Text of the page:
Centerra Gold secures water supply for Mount Milligan

The 60,000 tonne-per-day Mount Milligan open pit, copper-gold mine is located approximately 90 miles northwest of Prince George in central British Columbia, Canada. Source: Centerra Gold Inc.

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The 60,000 tonne-per-day Mount Milligan open pit, copper-gold mine is located approximately 90 miles northwest of Prince George in central British Columbia, Canada. Source: Centerra Gold Inc.

Centerra Gold Inc. [CG-TSX; CAGDF-OTC] on Wednesday February 27 announced positive news in relation to its bid to secure a vital supply of water for its Mount Milligan copper-gold mine in British Columbia.

The company said it has received a green light from B.C. regulators to access water from Philip Lake 1, Rainbow Creek and Meadow Creek for a three-year period until November 31, 2021.

Centerra will also be permitted to access water from groundwater sources within a radius of 6 km of the Mount Milligan Mine for the life of the operation.

Centerra shares advanced on the news, rising 1.35% or $0.09 to $6.74. The shares are trading in a 52-week range of $8.21 and $4.76.

The Mount Milligan Mine is one of two flagship assets in the Centerra Gold portfolio. The other is the Kumtor Mine in the Kyrgyz Republic. The company’s portfolio also includes the Oksut Gold Project in Turkey and the late stage Kemess development project in B.C.

Located about 120 km northwest of Prince George in central B.C., Mount Milligan is a conventional truck and shovel, open pit copper-gold mine. It features a copper processing plant with a design capacity of 62,500 tonnes per day.

Proven and probable reserves at the end of 2016 stood at 496.2 million tonnes, grading 0.187% copper or roughly 2 billion pounds of contained copper, and 0.36 g/t gold or 5.76 million ounces.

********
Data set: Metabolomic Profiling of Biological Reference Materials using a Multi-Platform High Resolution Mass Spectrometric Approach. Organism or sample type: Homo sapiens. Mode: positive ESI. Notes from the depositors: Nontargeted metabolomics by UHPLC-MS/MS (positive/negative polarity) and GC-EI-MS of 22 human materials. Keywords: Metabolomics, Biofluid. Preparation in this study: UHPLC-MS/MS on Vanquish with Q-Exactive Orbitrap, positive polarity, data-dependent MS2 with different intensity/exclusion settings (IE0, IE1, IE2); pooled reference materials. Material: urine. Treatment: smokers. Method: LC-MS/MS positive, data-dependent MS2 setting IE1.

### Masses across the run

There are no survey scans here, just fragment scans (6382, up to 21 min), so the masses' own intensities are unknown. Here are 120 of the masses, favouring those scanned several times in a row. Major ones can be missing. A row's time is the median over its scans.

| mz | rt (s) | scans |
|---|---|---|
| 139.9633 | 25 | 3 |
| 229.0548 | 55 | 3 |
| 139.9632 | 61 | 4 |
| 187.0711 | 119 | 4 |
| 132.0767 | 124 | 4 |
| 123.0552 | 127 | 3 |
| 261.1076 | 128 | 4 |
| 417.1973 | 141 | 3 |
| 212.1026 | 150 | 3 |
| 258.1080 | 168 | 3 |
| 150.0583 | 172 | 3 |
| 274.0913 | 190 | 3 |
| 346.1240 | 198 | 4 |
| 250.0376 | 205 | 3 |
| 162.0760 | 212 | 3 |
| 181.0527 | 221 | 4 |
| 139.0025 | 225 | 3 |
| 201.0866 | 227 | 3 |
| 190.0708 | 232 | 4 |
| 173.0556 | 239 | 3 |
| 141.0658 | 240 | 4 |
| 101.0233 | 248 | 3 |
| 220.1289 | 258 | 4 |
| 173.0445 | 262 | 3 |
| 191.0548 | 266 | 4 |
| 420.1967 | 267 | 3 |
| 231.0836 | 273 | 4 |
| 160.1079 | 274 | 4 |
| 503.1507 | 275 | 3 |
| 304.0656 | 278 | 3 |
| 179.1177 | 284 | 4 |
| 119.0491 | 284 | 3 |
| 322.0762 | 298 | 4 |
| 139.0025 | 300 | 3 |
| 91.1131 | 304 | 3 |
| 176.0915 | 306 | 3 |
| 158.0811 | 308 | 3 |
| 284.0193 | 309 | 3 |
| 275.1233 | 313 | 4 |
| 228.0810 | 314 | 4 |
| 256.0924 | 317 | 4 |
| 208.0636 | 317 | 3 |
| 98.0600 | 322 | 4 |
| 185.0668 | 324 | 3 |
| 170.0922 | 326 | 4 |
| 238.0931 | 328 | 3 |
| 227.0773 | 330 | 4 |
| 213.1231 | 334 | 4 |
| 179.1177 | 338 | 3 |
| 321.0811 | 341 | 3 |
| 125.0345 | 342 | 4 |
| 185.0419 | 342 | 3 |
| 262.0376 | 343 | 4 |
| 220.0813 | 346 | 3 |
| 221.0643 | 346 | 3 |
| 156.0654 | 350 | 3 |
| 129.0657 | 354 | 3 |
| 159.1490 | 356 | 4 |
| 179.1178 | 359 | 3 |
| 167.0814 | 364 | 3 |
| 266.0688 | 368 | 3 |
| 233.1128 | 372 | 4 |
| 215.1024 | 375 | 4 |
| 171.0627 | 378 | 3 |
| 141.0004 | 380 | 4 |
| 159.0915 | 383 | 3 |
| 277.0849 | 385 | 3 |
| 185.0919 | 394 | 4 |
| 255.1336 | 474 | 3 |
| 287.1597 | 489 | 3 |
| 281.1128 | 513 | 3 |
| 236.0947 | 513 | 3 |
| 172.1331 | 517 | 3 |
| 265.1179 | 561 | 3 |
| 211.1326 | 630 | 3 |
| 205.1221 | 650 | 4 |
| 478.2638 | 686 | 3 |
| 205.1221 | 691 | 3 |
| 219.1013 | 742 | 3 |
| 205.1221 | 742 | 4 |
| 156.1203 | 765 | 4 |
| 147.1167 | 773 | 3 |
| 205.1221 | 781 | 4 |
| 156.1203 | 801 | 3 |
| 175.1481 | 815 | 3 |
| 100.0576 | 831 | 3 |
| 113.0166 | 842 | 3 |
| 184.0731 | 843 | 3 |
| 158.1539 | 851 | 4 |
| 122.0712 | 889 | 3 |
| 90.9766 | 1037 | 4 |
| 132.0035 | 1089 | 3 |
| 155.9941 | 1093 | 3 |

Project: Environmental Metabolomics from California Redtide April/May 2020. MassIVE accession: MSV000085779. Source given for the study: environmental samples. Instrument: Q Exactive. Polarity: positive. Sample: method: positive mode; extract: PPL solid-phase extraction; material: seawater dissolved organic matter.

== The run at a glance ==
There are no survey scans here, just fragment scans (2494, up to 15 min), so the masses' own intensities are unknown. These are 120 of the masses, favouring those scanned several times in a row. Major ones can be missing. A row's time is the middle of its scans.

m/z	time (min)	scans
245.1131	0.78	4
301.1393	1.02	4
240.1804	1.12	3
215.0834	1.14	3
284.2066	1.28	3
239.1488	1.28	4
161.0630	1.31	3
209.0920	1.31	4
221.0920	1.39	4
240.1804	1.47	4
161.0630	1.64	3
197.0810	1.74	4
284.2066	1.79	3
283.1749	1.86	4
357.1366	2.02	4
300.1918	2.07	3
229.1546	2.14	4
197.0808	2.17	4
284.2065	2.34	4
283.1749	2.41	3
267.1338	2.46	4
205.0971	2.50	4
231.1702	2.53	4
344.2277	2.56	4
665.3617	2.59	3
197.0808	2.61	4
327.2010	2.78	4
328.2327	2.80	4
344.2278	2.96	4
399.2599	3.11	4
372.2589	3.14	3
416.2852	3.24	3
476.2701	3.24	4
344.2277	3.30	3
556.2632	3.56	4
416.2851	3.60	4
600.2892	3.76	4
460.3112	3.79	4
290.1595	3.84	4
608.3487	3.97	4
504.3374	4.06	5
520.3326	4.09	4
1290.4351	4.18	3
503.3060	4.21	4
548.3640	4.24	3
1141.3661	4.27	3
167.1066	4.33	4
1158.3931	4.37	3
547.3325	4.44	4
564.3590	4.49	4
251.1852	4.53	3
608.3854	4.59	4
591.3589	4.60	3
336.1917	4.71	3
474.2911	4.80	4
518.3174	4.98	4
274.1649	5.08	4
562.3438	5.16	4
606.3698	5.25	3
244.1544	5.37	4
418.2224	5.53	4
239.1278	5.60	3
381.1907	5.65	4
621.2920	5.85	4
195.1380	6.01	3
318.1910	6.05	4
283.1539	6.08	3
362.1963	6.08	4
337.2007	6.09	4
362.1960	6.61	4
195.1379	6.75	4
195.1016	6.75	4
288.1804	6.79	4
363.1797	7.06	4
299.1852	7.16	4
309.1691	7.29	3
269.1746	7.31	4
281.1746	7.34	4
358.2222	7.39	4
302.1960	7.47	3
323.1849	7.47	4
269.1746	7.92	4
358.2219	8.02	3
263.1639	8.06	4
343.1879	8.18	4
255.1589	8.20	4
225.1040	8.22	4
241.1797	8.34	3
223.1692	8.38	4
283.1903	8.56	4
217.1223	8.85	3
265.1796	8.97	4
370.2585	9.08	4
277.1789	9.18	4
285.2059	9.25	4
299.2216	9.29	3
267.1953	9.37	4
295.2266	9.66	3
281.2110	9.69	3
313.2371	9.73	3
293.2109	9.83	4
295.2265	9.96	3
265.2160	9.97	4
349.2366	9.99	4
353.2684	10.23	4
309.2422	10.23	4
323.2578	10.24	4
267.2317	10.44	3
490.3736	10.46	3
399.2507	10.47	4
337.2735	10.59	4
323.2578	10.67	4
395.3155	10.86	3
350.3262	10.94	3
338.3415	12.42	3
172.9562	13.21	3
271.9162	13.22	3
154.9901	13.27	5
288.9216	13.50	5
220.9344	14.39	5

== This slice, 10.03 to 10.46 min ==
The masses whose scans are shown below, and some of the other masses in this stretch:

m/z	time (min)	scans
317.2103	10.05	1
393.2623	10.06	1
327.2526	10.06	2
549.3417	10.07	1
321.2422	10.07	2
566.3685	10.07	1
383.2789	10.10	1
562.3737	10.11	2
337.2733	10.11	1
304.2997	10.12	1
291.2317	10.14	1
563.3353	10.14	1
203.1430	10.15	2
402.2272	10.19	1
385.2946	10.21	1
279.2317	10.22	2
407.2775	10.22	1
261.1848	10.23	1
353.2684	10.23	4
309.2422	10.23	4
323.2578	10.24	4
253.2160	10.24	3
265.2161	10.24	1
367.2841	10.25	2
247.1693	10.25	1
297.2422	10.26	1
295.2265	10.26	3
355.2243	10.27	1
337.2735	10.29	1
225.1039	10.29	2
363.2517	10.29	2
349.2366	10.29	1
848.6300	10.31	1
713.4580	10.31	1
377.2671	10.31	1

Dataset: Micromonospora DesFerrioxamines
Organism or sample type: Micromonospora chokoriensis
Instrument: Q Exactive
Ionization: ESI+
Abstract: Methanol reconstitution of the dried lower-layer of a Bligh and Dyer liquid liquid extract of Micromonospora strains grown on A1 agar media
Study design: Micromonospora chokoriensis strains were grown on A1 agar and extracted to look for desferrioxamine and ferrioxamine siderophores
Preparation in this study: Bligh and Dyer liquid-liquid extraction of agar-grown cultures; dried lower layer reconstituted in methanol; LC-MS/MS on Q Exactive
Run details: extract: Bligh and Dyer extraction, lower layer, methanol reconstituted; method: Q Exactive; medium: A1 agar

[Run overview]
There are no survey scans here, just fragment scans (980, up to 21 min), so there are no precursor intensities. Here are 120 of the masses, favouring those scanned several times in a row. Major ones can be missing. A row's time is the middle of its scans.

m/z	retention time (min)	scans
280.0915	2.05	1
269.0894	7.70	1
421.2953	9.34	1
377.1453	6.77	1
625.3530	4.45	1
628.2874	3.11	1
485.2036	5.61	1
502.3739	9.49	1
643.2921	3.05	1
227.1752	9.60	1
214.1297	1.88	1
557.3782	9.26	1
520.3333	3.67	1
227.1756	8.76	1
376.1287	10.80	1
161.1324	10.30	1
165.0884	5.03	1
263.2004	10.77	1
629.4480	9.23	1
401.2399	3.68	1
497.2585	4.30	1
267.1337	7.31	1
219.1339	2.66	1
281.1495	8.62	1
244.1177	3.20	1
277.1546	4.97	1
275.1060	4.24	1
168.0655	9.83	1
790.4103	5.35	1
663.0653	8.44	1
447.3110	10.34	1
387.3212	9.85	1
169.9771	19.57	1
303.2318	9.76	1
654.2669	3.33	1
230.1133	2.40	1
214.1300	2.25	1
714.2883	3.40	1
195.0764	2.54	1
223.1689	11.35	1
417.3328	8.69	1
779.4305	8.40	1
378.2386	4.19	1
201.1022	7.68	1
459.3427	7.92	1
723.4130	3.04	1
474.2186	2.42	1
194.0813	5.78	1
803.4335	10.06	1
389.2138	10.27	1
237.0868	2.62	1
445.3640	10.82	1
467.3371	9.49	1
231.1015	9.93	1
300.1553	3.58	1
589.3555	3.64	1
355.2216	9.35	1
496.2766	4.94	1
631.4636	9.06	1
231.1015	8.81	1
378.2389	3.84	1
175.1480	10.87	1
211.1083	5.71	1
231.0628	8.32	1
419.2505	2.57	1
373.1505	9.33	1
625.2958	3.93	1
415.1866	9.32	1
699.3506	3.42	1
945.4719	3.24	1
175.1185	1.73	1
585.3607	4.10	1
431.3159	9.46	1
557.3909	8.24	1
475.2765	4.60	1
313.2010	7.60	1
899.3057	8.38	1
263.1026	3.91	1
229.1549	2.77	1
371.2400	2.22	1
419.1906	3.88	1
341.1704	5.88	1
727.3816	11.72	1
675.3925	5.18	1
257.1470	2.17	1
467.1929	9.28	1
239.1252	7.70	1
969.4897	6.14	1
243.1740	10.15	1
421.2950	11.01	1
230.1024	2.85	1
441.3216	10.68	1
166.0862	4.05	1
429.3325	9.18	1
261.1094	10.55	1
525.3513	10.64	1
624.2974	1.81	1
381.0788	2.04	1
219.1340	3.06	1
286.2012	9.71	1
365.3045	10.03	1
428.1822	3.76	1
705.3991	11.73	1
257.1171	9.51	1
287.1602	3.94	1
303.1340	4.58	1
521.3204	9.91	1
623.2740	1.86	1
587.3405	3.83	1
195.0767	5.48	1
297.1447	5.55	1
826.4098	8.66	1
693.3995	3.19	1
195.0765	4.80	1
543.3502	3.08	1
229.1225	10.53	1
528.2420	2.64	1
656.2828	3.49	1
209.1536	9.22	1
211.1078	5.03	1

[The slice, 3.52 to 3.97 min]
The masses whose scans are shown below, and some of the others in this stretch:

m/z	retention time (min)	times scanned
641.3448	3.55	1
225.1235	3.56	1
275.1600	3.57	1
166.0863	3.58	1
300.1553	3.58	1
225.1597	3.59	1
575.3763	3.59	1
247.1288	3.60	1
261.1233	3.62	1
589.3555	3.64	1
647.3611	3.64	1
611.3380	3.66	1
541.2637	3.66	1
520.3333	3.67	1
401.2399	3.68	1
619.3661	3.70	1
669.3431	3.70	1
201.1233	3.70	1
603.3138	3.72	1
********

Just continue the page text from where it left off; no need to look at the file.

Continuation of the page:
Centerra has been dogged by water issues in recent years, and recently attributed a dip on 2018 earnings to that fact that Mount Milligan was forced to operate at a reduced capacity for a portion of the year due to a shortage of water.

Mount Milligan experienced a drier than normal spring and summer during 2017, with a limited amount of snow melt. This resulted in lower than expected reclaim water volumes in the tailings storage facility, which is used in the mill processing operation.

In the fourth quarter of 2017, the company tried to mitigate the water shortfall by drilling additional wells to draw water from nearby aquifers. But this proved insufficient to offset the loss of water volumes caused by the limited snow melt and cold temperatures. Milling operations were shut down in December 2017, due to a lack of sufficient water resources.

As a further mitigation measure, the company moved to secure an amendment to Mount Milligan’s Environmental Assessment to allow it to pump water from a nearby lake (Philip Lake).

On Wednesday, after gaining approval for an amendment to its environmental assessment certificate, the company said it has begun the process of upgrading its water pumping infrastructure at Philip Lake 1 and Rainbow Creek and expects to be in a position to pump water from these sources prior to the spring melt, which is expected in April, 2019.

Meanwhile, the company is operating with only one ball mill. It is also maintaining its recent guidance based on the return to operating with both ball mills by the time B.C.’s snow melt gets underway.

Mount Milligan produced 47.1 million pounds of copper and 194,993 ounces of gold during 2018, an amount that was at the upper end of the company’s revised guidance in spite of the fact that the mill was temporarily shut down until early February and operated at a reduced capacity as it ramped up. The mill also operated at a reduced rate in the fourth quarter due to a shortage of water resources in the milling process.

For 2019, the company has said it is anticipating consolidated gold production to be in the range of 690,000 to 740,000 ounces and 65 million to 75 million pounds of payable copper production from Mount Milligan.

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